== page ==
Credit unions are reporting huge bumps in business as people pull their money out of banks and put it into non-profit credit unions. The movement, which grew out of the scathing reaction to Bank of America’s since retracted decision to charge for debit card use, has declared Saturday “Bank Transfer Day.”
The day’s Facebook page, which has over 75,000 “attendees,” says: “If we shift our funds from the for-profit banking institutions in favor of not-for-profit credit unions before this date, we will send a clear message that conscious consumers won't support companies with unethical business practices.
And local credit unions are feeling the love.
“We’ve definitely seen a spike,” said Jennifer Kulkoski, marketing director for in Skokie, which serves people living in a wide swath of the city and northern suburbs.
In a normal month, about 30 new people open up a checking account, she said. In October, 61 did. The credit union’s website and Yelp review page have also seen increased traffic. Most of that activity came in the second half of the month after the backlash against Bank of America started.
First Financial is marking Bank Transfer Day by having an open house with refreshments on Saturday.
“We’re treating it as a general celebration of, ‘Yay, the word is out,’” Kulkoski said.
Credit unions, unlike big banks, are non-profits that are owned by their members and have no stockholders. They offer the same services as banks, including checking and savings accounts, credit cards, loans and trusts.
While Bank Transfer Day’s anti-big finance sentiment echoes that of Occupy Wall Street, the two movements are not officially aligned.
started seeing an increase in members about three years ago when anger at financial institutions due to the mortgage crisis and recession started cementing. It took off like crazy with the Occupy Wall Street movement and Bank Transfer Day announcement, according to Director of Marketing Kathleen Quinn.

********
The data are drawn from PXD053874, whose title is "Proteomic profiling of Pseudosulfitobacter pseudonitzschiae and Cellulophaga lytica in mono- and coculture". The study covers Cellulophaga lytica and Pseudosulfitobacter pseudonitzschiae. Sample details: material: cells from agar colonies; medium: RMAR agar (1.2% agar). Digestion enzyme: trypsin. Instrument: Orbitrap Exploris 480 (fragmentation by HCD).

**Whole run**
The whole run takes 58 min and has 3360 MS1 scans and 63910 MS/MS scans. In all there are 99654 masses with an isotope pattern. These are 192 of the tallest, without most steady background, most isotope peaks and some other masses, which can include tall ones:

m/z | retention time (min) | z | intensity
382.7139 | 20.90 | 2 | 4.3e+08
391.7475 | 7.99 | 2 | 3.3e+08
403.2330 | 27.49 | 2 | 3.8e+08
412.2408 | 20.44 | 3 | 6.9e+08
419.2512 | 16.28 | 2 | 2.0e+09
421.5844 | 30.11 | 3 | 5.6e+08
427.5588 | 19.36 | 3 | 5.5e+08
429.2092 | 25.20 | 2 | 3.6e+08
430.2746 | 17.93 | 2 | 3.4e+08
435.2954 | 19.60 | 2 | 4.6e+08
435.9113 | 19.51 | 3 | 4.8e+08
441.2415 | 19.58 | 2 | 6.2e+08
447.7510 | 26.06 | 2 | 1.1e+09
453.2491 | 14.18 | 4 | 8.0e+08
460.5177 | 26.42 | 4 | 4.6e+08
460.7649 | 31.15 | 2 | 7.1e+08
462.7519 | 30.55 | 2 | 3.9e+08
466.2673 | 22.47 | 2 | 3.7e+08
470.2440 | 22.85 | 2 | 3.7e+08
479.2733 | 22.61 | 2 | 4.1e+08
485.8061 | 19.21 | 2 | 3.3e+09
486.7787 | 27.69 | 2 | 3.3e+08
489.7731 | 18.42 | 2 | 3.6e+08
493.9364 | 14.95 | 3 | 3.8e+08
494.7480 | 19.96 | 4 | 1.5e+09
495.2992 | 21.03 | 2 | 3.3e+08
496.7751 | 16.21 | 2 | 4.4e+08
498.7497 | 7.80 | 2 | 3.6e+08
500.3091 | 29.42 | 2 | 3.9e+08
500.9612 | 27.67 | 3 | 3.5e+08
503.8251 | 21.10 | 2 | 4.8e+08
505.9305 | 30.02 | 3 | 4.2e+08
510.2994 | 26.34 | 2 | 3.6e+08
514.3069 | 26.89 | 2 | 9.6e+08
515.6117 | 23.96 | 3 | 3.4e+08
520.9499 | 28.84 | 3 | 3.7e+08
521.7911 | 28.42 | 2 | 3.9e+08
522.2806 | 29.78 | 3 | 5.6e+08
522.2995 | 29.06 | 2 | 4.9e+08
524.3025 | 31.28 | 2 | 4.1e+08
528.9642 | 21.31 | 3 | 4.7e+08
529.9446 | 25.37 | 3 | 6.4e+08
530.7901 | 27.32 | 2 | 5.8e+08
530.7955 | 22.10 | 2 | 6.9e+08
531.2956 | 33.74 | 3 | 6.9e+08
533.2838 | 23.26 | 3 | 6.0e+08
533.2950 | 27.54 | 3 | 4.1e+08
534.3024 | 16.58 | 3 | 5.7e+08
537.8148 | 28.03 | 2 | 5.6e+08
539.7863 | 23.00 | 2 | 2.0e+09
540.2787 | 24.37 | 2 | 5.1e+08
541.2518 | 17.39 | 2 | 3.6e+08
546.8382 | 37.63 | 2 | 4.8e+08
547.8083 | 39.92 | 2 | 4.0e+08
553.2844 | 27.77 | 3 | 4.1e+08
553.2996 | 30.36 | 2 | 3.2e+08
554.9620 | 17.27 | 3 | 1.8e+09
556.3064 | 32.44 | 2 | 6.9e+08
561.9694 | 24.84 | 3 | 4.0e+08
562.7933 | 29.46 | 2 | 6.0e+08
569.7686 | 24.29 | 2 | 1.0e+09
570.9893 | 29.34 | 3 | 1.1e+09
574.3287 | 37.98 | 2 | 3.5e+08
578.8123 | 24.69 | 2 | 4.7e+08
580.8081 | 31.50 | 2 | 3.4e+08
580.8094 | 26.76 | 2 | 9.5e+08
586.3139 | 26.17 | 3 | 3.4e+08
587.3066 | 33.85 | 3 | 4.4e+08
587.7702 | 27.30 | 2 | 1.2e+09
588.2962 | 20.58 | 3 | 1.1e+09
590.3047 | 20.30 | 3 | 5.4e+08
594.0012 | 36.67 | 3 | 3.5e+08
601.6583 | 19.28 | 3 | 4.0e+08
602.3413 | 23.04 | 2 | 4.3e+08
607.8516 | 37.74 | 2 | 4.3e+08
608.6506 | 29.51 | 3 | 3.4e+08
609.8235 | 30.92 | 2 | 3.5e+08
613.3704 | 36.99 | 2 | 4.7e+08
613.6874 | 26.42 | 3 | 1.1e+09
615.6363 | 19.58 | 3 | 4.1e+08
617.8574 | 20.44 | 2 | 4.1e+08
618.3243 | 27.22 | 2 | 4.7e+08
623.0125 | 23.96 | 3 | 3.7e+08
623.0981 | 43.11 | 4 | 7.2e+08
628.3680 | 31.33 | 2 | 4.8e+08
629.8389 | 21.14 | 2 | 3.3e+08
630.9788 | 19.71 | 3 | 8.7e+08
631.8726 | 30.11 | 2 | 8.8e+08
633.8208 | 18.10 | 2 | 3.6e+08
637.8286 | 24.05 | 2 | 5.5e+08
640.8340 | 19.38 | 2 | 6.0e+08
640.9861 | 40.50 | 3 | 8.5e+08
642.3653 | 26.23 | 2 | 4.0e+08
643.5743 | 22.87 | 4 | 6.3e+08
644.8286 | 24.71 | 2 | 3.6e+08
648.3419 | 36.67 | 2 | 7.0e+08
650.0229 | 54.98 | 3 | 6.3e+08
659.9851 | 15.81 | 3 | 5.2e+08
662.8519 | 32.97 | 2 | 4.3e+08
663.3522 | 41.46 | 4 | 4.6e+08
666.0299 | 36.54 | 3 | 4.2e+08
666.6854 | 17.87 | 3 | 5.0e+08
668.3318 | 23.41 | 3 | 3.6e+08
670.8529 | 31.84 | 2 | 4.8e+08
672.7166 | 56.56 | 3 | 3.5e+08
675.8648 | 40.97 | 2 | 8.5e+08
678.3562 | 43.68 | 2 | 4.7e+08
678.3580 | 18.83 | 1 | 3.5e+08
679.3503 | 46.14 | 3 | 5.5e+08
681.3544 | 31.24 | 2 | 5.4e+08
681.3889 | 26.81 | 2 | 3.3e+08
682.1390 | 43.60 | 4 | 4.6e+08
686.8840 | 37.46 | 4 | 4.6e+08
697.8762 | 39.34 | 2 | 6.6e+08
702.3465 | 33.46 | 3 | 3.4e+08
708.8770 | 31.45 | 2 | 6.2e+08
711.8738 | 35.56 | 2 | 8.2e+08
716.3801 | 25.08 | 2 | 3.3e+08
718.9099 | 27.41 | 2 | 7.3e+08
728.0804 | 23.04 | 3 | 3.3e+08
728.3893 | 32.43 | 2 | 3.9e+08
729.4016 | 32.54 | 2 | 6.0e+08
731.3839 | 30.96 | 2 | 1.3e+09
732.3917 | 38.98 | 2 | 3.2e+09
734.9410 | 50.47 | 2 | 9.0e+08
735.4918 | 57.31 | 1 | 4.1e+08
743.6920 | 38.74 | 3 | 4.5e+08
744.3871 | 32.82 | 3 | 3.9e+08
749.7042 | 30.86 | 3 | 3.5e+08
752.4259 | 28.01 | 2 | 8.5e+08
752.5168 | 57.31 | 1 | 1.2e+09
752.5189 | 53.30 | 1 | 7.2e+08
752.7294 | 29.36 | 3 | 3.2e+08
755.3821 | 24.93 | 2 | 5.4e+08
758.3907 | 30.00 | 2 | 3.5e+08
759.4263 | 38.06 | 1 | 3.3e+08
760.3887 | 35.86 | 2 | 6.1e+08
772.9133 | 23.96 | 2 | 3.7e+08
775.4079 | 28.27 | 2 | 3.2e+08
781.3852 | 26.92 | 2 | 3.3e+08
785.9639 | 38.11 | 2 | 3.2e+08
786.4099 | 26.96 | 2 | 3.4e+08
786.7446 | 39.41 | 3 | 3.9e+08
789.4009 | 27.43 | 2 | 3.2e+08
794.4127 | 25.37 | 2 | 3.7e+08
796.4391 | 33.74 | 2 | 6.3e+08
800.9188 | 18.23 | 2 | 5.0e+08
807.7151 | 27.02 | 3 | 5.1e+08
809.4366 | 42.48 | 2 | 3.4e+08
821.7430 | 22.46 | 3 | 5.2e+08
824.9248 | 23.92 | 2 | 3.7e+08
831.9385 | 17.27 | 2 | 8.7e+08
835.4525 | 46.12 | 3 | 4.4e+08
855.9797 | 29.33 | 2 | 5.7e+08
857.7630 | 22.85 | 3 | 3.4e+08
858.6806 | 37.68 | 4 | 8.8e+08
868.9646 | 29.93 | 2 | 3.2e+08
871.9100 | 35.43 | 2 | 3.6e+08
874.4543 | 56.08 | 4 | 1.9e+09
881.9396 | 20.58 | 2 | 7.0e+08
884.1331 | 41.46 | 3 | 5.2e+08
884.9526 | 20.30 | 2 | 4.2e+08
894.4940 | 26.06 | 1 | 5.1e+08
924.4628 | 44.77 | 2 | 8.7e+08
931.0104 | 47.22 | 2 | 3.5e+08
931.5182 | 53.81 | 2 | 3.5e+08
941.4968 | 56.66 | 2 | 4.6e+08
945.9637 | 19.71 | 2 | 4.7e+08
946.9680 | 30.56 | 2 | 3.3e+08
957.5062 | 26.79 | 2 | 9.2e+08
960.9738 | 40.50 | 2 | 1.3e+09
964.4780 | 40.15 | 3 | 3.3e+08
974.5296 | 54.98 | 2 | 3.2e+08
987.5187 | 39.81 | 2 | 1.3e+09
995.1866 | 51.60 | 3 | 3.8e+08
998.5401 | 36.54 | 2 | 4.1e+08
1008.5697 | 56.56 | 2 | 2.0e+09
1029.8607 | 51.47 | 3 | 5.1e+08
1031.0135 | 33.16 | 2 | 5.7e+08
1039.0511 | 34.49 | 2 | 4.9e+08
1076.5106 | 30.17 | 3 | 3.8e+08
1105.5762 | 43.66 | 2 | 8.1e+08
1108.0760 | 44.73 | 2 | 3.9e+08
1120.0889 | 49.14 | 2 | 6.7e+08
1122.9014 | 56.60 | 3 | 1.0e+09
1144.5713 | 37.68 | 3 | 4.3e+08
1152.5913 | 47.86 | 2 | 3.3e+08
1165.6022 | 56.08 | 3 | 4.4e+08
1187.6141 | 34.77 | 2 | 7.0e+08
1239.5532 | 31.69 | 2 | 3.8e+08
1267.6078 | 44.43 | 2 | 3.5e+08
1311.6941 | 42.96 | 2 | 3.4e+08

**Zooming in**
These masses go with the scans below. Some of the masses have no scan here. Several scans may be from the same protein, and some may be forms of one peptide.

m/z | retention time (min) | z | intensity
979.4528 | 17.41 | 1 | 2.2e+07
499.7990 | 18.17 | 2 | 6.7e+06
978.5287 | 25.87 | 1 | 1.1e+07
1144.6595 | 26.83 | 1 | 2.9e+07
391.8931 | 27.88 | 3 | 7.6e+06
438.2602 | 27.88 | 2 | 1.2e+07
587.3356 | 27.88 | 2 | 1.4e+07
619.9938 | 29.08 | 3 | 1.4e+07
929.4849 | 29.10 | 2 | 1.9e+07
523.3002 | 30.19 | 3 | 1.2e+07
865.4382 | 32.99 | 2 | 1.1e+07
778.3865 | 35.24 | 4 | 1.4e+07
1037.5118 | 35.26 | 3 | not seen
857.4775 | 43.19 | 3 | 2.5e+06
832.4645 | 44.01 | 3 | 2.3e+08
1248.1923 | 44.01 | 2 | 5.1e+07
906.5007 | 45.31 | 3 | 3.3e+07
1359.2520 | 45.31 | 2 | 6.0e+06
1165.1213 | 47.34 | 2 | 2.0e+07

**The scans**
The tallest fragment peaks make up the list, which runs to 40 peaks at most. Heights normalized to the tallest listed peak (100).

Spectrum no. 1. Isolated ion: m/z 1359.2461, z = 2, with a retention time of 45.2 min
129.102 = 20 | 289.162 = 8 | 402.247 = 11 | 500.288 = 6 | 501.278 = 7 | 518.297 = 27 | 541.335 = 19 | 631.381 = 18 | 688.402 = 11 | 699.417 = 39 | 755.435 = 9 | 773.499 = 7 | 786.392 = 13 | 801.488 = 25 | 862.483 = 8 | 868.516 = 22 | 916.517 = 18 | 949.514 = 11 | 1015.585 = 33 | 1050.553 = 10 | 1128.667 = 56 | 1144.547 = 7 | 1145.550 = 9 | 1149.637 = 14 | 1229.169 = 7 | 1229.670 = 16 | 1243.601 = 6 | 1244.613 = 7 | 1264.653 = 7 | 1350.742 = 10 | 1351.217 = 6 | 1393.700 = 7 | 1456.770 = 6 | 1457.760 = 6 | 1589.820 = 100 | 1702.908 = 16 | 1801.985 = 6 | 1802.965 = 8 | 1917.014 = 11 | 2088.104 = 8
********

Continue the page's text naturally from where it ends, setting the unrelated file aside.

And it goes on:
“It’s huge for us,” she said.
The credit union, which serves people who live or work in Northfield Township as well as B’nai B’rith members, has seen people from 20 to 75 years old sign up as new members recently. Some say they’re making a political statement, some noted that they wanted to leave Bank of America, and some just want a change, Quinn said.
First Northern Credit Union, with branches across northern Illinois, isn’t settling for just one day of recognition for credit unions. It’s declared all of November “Bank Transfer Month.”
In a riff off of Bank of America’s $5 proposed debit card fee, First Northern will pay $5 a month to new members who open a checking account, get electronic statements and use their debit card at least once a month, explained James Smith, a manager at the Evanston branch, which is open to Evanston residents and people affiliated with as well as several other employers.
Smith’s office saw a jump from an average of 40 new members a month to 70 in October. Many of those were Northwestern undergraduates, a group that has historically not been terribly interested in the credit union because of the school’s close relationship with U.S. Bank, Smith said. But he has signed up a number of students in the last few weeks who dropped their U.S. Bank accounts in favor of the credit union.
The Evanston branch saw the biggest October increase compared to the credit union’s other five branches, Smith said. In addition to the students, he’s seen interest from older people, including retirees.
“People are really feeling like, okay now’s the time” to switch, he said.
(If an act of financial rebellion isn’t enough for you and you prefer to take your protest to the streets, there’s a set to coincide with Bank Transfer Day.)